# Complex analysis prof

1. Sep 8, 2009

### squaremeplz

1. The problem statement, all variables and given/known data

suppose that f(z) is an analytic function on all of C, and suppose that, for all z in C, we have

$$|f(z)| <= sqrt{|z|}$$

2. Relevant equations

3. The attempt at a solution

I'm unsure of how to start the proof. any help is greatly appreciated.

2. Sep 8, 2009

### gabbagabbahey

What are you supposed to prove? Your problem statement only lists the premises, and not the conclusion that you are meant to deduce.

3. Sep 8, 2009

### squaremeplz

sorry, we are supposed to prove that f(z) must be a constant

4. Sep 8, 2009

### gabbagabbahey

There may be an easier way to do this, but I would start by writing $z=x+iy$ and $f(z)=u(x,y)+iv(x,y)$ and then seeing what restrictions the condition $|f(z)|\leq\sqrt{|z|}$ places on $u(x,y)$ and $v(x,y)$.

5. Sep 8, 2009

### squaremeplz

my prof told us to look at the liouville theorem to do this proof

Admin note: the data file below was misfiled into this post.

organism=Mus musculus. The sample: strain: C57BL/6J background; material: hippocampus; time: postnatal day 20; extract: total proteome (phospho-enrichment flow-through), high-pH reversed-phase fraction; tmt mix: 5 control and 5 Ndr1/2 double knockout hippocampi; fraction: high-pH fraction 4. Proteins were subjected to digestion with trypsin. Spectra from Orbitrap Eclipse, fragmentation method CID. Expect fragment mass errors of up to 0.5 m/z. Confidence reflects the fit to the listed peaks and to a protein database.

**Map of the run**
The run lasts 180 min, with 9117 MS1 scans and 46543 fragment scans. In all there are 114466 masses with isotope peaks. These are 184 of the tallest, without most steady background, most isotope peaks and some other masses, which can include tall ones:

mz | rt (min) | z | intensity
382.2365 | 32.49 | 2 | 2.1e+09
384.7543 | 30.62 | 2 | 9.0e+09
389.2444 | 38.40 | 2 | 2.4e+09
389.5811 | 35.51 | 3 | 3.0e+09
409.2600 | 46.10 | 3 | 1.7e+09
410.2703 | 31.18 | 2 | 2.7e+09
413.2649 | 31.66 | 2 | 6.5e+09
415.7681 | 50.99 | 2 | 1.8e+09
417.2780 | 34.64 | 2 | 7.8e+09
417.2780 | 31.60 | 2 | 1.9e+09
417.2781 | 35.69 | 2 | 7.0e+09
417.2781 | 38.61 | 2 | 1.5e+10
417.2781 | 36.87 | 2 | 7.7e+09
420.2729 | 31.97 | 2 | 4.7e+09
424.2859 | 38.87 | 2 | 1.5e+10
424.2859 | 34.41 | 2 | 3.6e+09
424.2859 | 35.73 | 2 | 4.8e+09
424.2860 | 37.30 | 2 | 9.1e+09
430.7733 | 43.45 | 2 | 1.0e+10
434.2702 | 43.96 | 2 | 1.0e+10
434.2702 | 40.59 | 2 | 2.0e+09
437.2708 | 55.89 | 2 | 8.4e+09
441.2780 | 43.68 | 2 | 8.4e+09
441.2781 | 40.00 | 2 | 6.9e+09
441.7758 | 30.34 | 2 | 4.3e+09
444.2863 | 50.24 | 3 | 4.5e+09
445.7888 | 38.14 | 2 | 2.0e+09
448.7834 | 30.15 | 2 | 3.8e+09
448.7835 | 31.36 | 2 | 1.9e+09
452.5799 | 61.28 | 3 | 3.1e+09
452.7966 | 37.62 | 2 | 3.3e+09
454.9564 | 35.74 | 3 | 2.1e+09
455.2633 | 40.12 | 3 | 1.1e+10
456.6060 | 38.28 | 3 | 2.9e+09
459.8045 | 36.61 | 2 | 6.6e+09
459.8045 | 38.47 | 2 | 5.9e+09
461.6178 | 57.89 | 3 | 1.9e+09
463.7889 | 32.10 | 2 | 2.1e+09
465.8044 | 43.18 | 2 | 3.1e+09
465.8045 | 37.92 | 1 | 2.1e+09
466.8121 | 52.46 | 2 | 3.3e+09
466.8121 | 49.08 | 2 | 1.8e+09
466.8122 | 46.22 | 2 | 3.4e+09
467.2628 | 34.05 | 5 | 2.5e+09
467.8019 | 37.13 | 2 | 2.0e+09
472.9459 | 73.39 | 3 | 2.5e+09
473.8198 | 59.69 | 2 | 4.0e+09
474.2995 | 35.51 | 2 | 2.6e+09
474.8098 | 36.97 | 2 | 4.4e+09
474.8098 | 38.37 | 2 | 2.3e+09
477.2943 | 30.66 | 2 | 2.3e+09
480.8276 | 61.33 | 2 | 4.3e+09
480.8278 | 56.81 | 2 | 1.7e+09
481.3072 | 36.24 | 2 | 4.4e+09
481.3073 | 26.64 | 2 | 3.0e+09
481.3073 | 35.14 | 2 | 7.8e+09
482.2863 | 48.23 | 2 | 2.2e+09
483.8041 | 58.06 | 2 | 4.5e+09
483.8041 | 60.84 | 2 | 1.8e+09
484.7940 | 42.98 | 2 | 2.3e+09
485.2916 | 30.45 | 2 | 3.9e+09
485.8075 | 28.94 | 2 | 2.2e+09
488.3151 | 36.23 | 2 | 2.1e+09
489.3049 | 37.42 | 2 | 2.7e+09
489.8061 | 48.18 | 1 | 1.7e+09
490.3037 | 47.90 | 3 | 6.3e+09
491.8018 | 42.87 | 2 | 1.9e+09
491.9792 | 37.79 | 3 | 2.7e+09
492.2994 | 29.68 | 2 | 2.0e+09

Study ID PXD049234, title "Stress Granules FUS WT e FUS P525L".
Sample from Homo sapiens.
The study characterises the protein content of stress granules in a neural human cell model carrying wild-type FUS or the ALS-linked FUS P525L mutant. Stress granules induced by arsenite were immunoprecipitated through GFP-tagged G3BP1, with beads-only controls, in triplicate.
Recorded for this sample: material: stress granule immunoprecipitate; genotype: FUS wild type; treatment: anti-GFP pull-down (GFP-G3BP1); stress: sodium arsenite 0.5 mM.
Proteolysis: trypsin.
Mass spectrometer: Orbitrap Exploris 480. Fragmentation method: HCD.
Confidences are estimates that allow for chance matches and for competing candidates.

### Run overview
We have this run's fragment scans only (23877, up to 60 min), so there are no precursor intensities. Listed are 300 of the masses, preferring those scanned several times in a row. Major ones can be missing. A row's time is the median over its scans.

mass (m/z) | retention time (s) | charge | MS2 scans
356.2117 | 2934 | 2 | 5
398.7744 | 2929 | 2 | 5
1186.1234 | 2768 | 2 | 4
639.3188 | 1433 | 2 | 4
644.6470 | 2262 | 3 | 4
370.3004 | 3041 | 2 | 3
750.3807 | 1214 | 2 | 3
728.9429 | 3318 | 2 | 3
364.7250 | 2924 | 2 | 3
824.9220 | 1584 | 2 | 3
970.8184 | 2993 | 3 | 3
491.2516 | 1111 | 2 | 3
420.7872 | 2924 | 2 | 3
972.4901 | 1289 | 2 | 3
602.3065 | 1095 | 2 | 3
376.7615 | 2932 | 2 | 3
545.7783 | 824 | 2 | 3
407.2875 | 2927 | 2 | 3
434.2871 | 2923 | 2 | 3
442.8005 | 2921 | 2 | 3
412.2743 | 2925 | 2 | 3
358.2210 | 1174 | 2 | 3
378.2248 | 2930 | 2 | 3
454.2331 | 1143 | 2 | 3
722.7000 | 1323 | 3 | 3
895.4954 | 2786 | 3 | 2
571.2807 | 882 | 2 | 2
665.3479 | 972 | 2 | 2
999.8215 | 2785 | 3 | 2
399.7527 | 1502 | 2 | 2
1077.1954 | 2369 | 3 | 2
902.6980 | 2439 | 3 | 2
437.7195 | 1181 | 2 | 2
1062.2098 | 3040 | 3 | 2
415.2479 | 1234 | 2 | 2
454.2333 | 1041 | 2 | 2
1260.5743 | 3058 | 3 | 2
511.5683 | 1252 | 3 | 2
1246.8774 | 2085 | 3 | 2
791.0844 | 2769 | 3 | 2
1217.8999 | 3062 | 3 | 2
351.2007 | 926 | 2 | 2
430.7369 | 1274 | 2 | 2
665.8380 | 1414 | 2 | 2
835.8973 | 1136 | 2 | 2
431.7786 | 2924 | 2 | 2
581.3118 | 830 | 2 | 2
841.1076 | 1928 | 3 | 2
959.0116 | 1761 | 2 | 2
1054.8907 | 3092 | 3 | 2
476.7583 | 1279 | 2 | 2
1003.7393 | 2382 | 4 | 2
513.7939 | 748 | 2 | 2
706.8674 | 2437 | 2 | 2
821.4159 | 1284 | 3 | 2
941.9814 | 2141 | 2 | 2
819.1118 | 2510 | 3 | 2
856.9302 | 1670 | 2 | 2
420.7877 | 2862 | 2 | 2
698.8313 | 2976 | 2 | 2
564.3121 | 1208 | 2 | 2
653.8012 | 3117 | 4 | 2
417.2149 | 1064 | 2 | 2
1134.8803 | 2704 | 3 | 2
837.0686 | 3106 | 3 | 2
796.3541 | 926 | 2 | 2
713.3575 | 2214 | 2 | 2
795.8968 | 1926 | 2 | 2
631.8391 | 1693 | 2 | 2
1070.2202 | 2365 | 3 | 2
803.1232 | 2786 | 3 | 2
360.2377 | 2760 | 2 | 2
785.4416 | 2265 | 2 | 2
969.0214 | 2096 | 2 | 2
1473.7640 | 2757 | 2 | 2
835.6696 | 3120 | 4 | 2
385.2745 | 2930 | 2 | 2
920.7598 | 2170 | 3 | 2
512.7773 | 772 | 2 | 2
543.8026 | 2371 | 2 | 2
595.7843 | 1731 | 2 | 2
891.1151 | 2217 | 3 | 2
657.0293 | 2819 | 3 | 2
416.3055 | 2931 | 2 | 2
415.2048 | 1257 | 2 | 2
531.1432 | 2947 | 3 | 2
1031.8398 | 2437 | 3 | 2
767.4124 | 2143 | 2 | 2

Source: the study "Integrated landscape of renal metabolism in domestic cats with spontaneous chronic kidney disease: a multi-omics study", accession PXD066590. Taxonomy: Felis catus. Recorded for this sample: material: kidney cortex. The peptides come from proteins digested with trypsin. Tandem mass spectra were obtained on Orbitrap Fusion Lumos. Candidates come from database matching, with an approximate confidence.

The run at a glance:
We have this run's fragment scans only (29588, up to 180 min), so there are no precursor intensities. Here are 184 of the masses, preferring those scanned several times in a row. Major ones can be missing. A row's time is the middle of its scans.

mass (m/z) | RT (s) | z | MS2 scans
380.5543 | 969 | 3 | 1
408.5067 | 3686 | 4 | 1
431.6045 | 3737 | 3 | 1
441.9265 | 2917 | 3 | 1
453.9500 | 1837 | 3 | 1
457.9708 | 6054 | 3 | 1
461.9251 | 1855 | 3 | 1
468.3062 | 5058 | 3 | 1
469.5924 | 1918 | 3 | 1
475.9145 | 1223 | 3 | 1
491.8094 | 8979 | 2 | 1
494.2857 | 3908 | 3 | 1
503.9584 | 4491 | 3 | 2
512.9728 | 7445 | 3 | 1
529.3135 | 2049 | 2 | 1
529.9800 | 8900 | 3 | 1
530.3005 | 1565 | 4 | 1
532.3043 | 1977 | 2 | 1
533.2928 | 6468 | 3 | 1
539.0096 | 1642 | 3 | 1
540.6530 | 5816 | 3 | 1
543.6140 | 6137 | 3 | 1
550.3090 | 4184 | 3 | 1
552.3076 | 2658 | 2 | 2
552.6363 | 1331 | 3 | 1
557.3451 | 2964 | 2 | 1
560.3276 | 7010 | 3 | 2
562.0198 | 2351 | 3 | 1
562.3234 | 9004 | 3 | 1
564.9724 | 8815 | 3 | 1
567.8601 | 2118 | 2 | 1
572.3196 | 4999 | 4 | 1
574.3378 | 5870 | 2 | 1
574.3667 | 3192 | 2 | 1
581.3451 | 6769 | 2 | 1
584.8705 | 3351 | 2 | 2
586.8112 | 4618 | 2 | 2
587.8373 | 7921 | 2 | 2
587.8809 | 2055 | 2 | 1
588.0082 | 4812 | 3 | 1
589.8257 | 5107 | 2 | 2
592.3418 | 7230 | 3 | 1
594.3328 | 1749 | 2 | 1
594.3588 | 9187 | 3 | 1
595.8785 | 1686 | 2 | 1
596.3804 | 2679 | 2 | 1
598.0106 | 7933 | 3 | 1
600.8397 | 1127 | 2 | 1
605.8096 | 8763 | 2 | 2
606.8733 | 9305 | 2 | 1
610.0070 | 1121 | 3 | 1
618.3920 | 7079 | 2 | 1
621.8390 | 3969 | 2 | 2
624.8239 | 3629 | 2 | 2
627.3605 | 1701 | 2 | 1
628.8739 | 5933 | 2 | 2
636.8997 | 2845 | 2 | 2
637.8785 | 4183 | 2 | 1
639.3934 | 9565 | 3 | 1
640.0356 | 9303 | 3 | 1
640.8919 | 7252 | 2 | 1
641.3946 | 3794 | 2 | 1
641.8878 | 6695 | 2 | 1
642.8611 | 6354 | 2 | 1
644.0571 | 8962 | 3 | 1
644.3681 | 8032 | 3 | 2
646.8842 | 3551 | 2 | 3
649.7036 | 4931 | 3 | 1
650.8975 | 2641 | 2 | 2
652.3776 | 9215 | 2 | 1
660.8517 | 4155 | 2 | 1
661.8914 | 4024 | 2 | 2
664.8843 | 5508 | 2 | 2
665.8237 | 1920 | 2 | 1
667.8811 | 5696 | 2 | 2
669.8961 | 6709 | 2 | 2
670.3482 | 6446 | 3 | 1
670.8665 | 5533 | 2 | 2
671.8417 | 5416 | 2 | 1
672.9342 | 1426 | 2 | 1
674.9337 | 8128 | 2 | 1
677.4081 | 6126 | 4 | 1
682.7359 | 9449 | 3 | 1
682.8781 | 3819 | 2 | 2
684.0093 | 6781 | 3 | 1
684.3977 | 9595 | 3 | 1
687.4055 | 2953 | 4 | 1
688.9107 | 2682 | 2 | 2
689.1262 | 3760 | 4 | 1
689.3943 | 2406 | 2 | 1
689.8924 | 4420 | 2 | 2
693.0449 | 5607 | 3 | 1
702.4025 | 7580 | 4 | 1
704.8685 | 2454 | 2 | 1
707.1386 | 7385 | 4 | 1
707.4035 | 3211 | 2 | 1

i looked in my book and found this paragraph

let f(z) be analytic inside and on a circle C of radius R centered about z_0. If |f(z)| <= M

$$|f^n(z_o)| <= n! \frac {M}{R^n}$$

"This innocuous looking theorem actually places rather severe restrictions on the behaviour of analytic functions. Suppose, for instance, that f(z) is analytic and bounded by some number M over the whole plane. Then the conditions of the theorem hold for any z_o and for any R. Taking n = 1 in the above equations and letting R -> infinity, we counclude that f' vanishes everywhere; i.e., f must be constant"

So, how can I apply this theorem over the whole complex plane instead of a circle centered at z_o?

could I say that sqrt(|z|) = M for all z in C

$$|f^n(z)| <= n! \frac {\sqrt{|z|}}{R^n}$$

and thus have the proof done by the argument in the above paragraph?

Last edited: Sep 8, 2009